The Maryland Senate launches what is expected to be at least a three-day marathon today as it takes up the state budget for next year -- including its response to Gov. Martin O'Malley's call for an increase in income taxes.
Senators will begin debating amendments today to a four-bill package including the budget itself, a tax bill, an annual budget companion bill that includes a much-debated shift of teacher pension costs to the counties and a measure requiring counties to maintain their level of spending on schools to match recent increases in state education aid.
Senate President Thomas V. Mike Miller expects to call two sessions today and will likely do so again Thursday and Friday. He has said he hopes to wrap up the package by the end of Friday, sparing the need for a Saturday session.
The budget itself is likely to be the least controversial of the four bills. It includes $737 million in contingent cuts -- the key components of what Miller has called the "doomsday budget" -- if the General Assembly doesn't pass the tax bill and the pension shift. If those measures aren't adopted, drastic cuts to state education aid, Medicaid and police assistance go into effect automatically.
The biggest fight will likely come on the tax bill authored by Sen. Roger Manno, D-Montgomery, which would raise income tax rates on most Maryland taxpayers by escalating amounts based on income. That approach, adopted by the Senate Budget and Taxation Committee, is a shift from O'Malley's plan to raise income taxes for the top 20 percent of earners by phasing out deductions and exemptions starting at $100,000 in taxable income.
Miller has said he believes he has the 24 votes needed to pass the tax bill and stave off the cuts. But he is also likely to have to muster the 29 votes needed to break a filibuster. The Senate president's track record suggests he will succeed by pulling in votes from moderate to conservative Democrats who hold leadership positions.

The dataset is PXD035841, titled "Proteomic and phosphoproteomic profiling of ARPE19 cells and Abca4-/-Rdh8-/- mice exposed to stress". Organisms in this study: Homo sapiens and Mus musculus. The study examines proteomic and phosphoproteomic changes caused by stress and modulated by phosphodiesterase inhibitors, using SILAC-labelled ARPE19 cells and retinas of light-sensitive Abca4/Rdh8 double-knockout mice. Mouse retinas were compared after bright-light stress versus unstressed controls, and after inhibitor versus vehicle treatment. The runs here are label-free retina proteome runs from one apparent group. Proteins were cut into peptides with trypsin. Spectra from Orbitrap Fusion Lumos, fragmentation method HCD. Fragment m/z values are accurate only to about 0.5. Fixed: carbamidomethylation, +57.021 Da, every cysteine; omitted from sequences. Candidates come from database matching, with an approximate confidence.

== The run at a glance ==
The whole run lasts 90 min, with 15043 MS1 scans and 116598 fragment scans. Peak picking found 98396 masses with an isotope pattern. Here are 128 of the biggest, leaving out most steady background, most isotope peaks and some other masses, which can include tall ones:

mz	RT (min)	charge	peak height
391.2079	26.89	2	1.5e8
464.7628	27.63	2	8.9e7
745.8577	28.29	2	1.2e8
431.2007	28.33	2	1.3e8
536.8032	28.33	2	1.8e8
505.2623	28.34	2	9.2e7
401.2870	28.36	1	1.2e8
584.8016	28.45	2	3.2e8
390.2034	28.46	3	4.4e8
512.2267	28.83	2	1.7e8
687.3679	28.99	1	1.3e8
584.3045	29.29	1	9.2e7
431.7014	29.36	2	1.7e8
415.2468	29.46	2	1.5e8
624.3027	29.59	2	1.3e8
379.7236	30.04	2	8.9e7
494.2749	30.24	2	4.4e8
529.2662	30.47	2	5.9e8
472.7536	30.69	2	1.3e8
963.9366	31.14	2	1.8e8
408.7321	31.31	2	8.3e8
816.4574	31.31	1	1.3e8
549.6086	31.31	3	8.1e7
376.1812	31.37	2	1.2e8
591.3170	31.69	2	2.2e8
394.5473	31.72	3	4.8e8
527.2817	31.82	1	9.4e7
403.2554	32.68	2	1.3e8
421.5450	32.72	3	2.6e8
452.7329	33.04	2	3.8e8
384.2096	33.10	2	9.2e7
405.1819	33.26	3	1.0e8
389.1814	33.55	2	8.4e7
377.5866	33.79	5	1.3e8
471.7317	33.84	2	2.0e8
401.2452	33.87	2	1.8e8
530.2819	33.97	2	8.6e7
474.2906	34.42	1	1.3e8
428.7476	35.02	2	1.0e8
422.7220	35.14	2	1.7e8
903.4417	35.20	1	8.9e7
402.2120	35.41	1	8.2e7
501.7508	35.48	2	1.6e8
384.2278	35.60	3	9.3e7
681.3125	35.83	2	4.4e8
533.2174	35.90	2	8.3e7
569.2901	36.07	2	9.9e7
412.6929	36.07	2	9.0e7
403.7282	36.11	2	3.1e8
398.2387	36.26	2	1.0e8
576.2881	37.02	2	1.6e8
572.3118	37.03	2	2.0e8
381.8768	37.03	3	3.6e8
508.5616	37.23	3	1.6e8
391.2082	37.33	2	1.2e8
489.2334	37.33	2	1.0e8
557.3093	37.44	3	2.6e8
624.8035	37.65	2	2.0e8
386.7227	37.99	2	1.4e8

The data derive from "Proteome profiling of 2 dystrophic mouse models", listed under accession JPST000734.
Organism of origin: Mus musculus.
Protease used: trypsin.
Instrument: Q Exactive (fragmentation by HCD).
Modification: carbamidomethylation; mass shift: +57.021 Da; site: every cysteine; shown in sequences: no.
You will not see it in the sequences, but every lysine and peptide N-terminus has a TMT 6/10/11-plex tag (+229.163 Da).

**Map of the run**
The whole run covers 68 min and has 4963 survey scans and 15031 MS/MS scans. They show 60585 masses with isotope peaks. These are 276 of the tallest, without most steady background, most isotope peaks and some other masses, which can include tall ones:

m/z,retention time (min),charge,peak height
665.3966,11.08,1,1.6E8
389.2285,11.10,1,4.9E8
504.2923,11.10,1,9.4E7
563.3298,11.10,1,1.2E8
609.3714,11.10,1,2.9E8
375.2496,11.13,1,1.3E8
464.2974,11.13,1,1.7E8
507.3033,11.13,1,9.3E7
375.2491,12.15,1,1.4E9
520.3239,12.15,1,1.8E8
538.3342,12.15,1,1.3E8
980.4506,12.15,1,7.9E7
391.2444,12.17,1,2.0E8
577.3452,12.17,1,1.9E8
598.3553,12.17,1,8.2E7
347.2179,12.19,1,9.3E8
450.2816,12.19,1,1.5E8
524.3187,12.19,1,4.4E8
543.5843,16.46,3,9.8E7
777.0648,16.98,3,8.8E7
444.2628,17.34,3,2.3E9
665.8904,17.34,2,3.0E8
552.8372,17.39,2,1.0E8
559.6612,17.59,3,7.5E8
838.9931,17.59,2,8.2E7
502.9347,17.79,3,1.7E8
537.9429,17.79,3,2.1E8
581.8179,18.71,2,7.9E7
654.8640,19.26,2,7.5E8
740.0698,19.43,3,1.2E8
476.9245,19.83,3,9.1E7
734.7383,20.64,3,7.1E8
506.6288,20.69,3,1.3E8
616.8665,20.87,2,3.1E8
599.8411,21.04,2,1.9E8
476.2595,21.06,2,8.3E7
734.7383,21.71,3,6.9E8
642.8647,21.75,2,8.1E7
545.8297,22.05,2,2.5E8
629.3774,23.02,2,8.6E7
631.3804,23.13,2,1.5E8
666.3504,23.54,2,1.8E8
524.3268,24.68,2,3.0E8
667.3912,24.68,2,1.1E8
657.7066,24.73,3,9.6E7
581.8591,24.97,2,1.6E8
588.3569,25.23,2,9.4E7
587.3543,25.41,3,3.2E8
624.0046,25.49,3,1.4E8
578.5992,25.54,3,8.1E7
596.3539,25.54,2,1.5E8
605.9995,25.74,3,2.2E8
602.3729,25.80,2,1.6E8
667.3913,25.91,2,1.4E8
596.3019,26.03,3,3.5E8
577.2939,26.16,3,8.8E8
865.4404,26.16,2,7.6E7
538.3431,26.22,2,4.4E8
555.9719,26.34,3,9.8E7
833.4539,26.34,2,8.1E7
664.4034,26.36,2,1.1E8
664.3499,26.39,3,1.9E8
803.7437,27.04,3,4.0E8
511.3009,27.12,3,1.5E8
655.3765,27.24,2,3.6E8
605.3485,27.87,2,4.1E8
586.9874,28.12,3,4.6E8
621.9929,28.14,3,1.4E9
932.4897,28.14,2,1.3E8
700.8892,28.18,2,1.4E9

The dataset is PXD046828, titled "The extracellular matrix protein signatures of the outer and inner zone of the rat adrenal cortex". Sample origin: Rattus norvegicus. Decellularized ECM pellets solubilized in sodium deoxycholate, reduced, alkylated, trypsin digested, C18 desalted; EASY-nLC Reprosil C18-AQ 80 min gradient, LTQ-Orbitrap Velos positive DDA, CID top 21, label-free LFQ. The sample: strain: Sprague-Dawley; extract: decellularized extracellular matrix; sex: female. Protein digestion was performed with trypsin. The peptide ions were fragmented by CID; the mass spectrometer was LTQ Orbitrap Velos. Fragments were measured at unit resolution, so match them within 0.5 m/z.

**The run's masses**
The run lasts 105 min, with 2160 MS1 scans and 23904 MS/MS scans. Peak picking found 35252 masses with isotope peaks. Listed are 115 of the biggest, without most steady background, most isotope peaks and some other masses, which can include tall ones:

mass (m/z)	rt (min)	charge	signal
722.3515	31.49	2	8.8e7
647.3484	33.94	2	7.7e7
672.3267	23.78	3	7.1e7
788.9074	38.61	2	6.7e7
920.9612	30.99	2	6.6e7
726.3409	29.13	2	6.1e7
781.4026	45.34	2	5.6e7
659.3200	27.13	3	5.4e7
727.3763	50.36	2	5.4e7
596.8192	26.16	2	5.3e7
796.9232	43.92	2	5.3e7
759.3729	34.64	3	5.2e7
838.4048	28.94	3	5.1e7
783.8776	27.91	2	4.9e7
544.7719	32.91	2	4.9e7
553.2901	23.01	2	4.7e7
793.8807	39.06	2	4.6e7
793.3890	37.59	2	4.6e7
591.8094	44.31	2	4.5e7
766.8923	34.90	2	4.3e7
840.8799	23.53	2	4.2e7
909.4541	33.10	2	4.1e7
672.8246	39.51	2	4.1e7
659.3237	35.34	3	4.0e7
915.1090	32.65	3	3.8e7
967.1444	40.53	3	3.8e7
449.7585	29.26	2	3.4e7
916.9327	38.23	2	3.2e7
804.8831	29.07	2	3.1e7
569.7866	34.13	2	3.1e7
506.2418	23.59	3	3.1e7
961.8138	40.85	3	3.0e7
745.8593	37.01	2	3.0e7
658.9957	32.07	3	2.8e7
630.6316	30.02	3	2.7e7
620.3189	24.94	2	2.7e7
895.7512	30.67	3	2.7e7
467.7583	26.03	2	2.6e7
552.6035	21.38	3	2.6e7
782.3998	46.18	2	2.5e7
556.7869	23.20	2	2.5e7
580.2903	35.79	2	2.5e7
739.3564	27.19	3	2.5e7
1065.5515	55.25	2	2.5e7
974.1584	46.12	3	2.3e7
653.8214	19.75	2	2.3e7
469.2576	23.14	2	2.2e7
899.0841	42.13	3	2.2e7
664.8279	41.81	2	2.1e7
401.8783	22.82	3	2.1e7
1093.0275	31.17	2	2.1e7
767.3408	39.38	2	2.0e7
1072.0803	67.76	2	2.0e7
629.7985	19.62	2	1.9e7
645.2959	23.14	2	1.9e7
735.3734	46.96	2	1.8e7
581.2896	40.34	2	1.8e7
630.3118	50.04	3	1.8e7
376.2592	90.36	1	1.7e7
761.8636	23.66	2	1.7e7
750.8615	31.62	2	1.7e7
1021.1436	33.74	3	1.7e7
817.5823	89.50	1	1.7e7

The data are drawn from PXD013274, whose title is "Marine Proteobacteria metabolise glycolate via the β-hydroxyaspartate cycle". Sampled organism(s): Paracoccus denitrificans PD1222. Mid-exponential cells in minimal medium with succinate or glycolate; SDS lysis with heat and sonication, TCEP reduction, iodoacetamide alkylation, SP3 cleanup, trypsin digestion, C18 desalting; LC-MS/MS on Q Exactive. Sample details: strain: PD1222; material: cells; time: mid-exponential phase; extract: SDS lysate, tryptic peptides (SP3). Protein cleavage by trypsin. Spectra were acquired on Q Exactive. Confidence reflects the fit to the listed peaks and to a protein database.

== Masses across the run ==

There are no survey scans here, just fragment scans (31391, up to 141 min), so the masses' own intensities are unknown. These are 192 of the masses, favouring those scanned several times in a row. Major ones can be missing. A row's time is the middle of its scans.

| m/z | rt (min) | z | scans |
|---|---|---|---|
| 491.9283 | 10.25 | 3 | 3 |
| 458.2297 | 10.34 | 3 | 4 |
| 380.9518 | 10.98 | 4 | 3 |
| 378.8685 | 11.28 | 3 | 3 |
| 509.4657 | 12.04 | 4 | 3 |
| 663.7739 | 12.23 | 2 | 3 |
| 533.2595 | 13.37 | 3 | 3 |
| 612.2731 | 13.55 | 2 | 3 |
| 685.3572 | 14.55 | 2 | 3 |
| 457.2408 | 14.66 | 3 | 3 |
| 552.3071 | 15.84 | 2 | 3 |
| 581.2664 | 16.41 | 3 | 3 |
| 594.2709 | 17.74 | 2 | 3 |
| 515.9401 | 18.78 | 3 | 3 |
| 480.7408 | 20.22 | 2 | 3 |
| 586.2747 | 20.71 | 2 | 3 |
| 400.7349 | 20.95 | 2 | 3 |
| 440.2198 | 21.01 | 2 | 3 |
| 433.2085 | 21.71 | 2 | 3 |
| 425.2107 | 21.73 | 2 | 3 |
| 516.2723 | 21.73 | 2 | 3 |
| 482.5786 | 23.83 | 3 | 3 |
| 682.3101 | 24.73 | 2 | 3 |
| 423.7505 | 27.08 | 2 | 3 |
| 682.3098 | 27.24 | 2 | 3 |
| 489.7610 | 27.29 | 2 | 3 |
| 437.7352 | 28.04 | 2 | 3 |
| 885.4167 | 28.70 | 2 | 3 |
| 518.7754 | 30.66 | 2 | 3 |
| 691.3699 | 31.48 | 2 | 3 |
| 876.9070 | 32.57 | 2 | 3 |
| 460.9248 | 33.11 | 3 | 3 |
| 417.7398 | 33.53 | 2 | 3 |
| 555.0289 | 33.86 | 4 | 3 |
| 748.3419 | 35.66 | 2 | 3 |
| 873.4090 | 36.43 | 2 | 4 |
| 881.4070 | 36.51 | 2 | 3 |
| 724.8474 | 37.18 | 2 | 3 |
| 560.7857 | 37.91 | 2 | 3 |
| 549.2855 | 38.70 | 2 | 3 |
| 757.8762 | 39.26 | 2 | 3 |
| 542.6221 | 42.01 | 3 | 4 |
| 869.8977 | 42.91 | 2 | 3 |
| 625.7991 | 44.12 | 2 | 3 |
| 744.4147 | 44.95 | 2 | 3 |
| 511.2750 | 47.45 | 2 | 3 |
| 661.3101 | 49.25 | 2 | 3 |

The budget companion bill is also likely to stimulate lively debate because it includes a measure to shift a share of teacher pension costs to the counties. However, the Senate version of that proposal takes a more gradual approach that the governor did and may help defuse some of the opposition from county officials. There seems to be an emerging consensus between Senate, House and the governor that some shift needs to take place.
The proposal on so-called "maintenance of effort" -- requiring counties to meet specified targets in education spending -- could also bring about a lively fight. The teeth of the bill come in a provision that would withhold income tax collections from counties that fail to keep up required spending levels and to direct those funds to the local school board. However, the most controversial provision is likely to be one allowing county governments to override local tax caps adopted by voters to fund education. That proposal is especially controversial in Anne Arundel and Prince George's counties, which have such caps and where Democrats on the budget committee voted for an unsuccessful attempt to strip that provision.
One way or another, the package is expected to move to the House next week, where delegates are expected to introduce a different approach to a tax increase. Then the package would go to a conference committee, where the final details would be hammered out in the final weeks of the 90-day session.